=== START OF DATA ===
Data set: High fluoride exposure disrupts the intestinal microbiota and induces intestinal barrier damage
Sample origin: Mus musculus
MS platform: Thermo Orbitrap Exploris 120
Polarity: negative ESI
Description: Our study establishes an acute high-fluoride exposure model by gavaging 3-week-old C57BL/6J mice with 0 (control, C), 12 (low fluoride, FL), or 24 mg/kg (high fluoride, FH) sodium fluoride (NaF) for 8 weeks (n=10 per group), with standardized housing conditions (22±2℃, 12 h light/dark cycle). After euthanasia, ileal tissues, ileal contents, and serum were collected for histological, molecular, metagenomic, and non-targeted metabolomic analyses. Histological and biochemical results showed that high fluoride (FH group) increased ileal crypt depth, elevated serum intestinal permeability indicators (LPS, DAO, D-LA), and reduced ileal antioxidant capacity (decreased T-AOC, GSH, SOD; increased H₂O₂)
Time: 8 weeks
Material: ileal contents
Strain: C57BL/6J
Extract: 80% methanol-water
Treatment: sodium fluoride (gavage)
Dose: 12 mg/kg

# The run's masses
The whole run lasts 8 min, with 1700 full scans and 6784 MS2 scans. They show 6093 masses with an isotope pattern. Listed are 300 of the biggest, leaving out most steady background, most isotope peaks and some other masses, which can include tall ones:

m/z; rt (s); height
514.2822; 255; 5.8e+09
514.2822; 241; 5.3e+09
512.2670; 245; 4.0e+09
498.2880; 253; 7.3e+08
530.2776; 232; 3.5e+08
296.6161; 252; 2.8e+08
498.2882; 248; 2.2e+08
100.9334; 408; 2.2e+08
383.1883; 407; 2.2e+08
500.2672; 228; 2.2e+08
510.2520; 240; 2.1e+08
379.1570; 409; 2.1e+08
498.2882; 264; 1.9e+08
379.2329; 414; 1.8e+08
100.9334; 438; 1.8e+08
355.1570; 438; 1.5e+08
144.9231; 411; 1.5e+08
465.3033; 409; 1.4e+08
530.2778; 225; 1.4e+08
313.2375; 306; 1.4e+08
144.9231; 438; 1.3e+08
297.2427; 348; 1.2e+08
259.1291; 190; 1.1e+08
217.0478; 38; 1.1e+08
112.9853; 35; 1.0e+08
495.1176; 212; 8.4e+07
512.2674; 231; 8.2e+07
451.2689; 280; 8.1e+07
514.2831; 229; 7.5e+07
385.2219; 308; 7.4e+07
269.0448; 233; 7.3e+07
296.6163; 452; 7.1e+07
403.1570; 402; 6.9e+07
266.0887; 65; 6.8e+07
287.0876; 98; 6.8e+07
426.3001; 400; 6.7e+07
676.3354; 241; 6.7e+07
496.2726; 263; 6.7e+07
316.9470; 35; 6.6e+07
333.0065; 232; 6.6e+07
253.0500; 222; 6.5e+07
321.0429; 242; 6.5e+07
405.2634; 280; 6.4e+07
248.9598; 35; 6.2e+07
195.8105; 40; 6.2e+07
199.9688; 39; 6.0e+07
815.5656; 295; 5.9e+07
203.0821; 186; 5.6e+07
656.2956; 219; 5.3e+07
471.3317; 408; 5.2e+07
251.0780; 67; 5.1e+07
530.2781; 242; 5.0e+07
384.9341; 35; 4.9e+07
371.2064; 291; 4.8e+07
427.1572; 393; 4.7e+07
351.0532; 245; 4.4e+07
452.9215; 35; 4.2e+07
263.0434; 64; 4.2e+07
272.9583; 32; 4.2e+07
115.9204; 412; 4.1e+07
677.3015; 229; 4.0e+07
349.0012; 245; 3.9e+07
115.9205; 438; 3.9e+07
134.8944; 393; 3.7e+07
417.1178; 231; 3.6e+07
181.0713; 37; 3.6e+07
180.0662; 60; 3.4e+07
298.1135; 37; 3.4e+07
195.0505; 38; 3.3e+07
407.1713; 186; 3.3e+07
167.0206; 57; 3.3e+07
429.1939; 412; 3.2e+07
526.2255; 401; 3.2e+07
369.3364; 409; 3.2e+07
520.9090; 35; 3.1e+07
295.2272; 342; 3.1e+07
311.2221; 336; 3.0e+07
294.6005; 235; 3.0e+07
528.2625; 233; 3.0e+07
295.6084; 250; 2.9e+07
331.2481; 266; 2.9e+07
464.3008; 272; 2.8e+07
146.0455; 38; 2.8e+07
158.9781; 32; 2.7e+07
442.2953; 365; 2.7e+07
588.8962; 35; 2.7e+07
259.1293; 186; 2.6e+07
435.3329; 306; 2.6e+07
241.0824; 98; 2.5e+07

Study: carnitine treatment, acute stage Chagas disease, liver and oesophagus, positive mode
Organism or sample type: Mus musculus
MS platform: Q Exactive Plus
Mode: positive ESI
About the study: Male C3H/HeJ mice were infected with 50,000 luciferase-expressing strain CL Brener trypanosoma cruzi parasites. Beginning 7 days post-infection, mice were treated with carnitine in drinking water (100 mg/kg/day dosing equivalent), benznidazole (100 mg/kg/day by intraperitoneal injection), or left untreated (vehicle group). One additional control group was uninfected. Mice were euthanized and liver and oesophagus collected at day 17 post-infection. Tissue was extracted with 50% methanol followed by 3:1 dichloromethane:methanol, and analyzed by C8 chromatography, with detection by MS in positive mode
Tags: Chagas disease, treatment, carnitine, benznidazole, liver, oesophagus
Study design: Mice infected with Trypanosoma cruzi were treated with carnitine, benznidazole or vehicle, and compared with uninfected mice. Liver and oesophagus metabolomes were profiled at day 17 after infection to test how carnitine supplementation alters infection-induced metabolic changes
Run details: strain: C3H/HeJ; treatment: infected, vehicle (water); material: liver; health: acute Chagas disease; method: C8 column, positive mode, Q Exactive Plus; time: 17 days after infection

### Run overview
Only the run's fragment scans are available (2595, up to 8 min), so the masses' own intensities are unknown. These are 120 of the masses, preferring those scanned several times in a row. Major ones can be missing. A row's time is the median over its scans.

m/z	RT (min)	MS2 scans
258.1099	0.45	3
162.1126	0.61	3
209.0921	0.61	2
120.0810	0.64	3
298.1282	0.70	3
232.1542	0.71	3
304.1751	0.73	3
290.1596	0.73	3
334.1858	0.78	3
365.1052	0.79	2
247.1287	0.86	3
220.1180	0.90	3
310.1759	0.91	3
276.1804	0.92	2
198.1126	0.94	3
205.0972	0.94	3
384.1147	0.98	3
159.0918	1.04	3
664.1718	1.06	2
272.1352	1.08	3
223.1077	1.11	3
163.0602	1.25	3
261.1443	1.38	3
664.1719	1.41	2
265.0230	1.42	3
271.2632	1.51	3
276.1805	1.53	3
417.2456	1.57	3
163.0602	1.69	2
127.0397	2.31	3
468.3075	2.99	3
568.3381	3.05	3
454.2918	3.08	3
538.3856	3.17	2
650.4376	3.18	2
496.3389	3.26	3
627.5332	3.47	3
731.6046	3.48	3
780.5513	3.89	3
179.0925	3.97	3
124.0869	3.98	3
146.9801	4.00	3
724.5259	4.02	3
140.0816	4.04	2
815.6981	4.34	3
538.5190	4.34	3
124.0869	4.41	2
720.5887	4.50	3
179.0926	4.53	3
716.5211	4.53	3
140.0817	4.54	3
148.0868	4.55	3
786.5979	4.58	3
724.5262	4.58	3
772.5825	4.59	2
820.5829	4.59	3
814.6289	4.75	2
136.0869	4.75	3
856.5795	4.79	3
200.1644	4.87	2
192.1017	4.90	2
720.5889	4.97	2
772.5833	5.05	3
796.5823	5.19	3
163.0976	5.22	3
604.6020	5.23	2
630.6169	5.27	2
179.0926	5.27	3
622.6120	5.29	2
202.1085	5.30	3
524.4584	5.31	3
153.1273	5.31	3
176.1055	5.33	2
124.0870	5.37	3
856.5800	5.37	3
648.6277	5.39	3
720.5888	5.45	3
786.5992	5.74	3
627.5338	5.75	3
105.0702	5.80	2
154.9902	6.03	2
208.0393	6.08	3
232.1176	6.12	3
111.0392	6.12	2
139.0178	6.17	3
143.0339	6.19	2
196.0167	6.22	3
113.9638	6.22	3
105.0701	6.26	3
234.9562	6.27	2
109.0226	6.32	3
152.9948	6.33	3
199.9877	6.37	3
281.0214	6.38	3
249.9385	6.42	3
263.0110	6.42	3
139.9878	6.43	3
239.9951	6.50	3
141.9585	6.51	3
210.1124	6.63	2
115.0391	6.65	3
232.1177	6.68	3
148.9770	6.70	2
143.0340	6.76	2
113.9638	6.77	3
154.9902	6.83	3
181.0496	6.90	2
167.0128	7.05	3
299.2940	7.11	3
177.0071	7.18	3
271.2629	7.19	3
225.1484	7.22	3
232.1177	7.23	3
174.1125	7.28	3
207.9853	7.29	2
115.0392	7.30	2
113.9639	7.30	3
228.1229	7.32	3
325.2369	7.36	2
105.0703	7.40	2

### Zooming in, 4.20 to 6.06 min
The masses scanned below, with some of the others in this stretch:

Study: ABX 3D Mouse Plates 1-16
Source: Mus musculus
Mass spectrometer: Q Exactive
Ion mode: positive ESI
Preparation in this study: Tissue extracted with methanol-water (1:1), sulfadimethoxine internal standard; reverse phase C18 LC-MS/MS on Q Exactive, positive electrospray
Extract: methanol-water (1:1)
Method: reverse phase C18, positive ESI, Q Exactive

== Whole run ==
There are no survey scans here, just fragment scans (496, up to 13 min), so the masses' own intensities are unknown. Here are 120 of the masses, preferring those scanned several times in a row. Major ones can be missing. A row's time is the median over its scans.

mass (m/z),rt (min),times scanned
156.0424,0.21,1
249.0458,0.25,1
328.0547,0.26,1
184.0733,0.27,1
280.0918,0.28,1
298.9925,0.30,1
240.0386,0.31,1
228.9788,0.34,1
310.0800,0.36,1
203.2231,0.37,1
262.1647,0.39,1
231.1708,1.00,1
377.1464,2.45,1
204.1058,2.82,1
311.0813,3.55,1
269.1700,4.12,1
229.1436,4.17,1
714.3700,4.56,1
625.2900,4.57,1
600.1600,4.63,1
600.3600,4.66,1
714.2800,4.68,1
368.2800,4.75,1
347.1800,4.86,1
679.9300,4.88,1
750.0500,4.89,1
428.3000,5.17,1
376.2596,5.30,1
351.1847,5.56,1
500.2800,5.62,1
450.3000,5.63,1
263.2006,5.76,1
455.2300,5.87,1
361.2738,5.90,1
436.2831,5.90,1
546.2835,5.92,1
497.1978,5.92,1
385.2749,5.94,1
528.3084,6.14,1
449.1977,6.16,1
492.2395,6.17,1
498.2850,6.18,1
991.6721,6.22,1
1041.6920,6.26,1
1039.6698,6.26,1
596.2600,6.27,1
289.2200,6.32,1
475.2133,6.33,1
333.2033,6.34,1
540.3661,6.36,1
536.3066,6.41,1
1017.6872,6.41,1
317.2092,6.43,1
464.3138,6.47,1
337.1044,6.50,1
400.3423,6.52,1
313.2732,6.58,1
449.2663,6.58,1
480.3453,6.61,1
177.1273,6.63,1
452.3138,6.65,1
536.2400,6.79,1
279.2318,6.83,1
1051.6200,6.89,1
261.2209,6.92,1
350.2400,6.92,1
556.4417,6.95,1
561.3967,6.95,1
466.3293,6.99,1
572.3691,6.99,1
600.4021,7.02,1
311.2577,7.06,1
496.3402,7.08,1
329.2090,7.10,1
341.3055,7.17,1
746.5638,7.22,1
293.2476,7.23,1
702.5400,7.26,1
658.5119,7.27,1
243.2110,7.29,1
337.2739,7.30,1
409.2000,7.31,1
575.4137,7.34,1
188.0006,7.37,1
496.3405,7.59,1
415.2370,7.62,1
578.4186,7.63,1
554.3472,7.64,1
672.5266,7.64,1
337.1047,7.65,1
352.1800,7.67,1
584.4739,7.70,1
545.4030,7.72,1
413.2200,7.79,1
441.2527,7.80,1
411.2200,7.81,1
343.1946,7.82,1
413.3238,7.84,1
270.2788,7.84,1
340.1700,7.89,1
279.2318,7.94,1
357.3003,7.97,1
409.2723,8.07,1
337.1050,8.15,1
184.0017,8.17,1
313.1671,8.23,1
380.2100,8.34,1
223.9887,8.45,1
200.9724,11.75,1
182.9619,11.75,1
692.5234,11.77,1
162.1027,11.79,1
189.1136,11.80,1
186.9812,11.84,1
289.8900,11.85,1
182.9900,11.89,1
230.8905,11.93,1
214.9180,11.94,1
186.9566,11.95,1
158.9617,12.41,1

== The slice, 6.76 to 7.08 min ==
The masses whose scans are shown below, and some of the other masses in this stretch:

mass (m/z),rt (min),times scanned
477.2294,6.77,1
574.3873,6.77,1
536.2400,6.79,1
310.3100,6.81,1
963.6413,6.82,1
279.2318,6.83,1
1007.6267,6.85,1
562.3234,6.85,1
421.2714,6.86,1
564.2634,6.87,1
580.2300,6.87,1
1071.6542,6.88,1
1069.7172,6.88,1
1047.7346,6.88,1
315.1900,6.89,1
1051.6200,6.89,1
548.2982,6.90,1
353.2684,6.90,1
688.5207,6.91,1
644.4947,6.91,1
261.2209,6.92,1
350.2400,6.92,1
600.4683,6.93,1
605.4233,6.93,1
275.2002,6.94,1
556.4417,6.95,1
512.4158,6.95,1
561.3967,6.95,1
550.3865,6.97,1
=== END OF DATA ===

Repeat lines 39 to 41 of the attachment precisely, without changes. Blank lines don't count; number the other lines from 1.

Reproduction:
112.9853; 35; 1.0e+08
495.1176; 212; 8.4e+07
512.2674; 231; 8.2e+07